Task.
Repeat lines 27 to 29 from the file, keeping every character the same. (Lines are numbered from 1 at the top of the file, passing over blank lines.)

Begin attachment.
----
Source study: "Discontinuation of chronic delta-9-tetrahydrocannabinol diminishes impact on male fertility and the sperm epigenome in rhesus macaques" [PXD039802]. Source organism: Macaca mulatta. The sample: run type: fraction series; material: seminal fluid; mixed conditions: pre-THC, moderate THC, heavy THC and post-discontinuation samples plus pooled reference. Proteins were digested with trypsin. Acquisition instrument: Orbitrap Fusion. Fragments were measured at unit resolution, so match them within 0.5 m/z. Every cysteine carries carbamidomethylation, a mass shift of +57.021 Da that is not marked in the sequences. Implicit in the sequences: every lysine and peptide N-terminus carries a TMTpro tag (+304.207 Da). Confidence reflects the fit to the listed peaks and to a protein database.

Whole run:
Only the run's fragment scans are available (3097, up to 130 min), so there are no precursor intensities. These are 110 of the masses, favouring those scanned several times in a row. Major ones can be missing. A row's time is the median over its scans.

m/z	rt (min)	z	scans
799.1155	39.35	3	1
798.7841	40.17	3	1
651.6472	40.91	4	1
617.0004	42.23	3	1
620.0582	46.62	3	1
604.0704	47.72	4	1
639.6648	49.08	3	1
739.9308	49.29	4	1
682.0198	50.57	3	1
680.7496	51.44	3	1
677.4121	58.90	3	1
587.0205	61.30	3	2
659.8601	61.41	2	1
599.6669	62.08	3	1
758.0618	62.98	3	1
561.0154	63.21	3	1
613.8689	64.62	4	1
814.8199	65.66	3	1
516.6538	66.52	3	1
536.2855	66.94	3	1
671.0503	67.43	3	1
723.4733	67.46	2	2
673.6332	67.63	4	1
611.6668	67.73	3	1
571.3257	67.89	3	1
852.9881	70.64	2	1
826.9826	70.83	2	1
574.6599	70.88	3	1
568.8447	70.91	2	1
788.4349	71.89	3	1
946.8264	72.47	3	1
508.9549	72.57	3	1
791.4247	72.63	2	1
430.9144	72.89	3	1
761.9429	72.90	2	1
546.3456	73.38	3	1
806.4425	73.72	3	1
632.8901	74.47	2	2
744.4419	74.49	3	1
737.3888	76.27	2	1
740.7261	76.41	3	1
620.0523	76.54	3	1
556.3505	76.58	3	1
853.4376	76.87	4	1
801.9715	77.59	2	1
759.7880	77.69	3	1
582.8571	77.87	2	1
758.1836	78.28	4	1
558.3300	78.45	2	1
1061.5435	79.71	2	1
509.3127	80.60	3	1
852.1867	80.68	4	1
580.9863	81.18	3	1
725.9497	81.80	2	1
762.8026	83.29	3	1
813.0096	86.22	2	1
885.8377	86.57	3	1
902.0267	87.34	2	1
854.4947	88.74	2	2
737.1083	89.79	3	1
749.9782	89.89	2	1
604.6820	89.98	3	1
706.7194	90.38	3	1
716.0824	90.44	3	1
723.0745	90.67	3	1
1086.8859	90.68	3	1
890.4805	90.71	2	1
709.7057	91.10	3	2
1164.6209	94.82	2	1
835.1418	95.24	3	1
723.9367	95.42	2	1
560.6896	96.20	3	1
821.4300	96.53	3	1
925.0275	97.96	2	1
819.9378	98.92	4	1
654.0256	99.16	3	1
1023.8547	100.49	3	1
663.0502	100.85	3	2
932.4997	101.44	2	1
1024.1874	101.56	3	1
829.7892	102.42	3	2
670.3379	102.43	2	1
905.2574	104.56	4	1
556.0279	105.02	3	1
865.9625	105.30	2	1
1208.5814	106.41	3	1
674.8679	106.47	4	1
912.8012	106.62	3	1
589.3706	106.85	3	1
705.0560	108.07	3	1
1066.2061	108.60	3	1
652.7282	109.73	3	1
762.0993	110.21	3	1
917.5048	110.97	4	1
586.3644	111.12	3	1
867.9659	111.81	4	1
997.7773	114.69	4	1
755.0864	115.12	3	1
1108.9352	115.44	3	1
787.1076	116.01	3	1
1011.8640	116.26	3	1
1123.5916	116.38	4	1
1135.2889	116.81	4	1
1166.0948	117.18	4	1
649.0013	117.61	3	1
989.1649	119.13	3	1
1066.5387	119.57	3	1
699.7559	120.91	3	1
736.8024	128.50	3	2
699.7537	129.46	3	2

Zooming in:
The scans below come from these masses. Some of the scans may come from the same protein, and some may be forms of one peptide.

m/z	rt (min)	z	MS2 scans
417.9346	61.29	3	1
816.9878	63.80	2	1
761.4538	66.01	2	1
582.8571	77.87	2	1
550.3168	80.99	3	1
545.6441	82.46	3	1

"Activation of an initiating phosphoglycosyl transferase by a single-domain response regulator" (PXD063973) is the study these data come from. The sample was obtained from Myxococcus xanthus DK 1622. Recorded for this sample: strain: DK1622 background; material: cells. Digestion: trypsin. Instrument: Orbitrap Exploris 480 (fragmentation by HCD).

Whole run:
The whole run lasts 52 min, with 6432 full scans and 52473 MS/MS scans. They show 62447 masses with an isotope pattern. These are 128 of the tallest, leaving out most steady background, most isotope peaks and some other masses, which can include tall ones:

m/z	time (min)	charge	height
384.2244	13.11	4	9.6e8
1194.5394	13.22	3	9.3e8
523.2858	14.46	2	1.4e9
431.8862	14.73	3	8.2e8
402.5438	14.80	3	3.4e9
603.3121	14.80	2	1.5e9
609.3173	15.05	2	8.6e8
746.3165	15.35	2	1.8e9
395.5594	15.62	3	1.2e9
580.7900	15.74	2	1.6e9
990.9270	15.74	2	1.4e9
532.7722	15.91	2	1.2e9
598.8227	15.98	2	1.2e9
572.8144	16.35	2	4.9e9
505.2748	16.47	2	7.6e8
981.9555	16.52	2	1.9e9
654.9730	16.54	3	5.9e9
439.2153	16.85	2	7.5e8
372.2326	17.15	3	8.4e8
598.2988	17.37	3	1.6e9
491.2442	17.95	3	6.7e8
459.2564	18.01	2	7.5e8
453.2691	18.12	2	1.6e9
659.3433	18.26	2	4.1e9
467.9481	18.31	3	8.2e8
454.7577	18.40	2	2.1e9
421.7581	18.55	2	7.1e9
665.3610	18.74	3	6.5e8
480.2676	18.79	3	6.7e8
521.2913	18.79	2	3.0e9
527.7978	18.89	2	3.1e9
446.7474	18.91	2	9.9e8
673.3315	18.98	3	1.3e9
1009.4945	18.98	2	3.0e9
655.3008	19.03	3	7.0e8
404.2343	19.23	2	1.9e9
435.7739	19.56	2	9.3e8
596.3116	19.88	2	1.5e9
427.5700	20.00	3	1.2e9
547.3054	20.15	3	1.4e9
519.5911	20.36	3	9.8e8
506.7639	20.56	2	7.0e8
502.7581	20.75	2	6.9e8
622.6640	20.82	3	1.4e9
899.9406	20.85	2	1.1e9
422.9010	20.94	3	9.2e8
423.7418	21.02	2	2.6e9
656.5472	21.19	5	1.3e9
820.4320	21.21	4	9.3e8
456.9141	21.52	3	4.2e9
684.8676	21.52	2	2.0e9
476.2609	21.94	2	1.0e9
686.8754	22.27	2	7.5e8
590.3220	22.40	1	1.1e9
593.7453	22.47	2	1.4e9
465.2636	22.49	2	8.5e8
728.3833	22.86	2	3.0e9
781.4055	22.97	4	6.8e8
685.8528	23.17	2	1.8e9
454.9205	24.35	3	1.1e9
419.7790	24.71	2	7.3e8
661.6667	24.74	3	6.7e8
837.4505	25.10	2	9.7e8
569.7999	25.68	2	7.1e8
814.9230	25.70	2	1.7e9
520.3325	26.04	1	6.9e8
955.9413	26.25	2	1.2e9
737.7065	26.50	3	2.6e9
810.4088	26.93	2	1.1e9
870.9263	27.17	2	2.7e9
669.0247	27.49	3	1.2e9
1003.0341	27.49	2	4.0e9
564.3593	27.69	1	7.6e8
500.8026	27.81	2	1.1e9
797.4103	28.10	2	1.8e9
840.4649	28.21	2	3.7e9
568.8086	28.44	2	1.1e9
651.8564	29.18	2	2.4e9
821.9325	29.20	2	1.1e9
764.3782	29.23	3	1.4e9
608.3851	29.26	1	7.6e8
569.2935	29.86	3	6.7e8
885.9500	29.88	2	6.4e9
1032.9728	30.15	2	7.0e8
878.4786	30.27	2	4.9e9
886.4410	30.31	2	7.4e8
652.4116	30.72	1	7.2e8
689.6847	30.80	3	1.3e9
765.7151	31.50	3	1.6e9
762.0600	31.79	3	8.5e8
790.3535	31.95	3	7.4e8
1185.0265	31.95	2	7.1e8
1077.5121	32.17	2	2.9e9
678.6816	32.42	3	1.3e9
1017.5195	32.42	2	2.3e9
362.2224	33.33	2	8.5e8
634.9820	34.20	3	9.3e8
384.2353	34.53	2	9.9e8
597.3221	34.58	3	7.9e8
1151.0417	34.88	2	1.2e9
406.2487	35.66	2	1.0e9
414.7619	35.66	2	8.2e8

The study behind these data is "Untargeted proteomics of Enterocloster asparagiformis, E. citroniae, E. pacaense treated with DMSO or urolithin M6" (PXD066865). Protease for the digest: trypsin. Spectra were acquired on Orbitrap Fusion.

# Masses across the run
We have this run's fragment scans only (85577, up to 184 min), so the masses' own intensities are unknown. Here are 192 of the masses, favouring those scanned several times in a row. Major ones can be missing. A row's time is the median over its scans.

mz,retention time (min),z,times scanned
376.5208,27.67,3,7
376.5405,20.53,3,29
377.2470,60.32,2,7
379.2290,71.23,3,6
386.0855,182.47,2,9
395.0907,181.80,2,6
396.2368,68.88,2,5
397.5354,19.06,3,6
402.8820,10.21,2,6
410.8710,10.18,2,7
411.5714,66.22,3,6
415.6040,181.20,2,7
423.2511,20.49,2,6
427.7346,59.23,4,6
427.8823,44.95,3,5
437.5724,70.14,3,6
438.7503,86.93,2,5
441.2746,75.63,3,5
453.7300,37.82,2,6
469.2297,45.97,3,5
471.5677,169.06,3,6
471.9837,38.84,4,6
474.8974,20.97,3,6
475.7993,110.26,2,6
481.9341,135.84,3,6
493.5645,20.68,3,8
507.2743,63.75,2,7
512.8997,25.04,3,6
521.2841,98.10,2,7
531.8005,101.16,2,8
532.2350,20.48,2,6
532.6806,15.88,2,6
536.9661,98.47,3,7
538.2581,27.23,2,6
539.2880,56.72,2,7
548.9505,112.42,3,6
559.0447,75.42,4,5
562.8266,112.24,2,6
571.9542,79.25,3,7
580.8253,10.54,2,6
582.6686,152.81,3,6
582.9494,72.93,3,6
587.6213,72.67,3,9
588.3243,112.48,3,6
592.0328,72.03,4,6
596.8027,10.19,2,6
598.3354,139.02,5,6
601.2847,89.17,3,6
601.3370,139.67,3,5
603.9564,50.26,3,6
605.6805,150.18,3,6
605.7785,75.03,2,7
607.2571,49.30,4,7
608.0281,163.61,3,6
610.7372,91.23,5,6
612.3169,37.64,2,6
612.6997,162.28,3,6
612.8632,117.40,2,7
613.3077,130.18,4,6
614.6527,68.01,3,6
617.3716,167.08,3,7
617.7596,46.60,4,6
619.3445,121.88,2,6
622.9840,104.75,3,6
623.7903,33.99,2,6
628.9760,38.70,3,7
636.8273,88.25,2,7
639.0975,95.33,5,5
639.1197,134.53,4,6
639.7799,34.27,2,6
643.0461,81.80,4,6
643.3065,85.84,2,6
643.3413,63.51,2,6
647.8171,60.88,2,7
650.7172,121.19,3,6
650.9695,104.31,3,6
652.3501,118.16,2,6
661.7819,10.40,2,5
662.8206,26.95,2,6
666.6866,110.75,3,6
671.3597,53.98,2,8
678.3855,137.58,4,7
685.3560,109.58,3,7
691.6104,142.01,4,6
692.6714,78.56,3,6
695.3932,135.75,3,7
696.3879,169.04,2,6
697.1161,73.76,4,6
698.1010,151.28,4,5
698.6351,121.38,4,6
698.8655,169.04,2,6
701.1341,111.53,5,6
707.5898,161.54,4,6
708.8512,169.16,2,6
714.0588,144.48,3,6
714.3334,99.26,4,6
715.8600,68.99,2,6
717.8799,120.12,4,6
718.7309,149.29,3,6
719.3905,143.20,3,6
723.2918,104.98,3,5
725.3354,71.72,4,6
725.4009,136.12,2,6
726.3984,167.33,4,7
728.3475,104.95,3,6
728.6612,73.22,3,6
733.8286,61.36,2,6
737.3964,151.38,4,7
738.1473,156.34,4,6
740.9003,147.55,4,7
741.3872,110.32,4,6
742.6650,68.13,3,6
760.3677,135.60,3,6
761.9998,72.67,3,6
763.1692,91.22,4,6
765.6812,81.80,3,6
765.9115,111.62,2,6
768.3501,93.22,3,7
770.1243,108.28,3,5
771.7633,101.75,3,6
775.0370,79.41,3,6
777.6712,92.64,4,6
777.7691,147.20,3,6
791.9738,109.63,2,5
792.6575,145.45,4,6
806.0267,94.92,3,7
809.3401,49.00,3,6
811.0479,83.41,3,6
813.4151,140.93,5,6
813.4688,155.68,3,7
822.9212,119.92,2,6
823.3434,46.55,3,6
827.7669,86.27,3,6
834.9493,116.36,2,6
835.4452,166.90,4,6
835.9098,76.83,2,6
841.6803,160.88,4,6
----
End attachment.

673.6332	67.63	4	1
611.6668	67.73	3	1
571.3257	67.89	3	1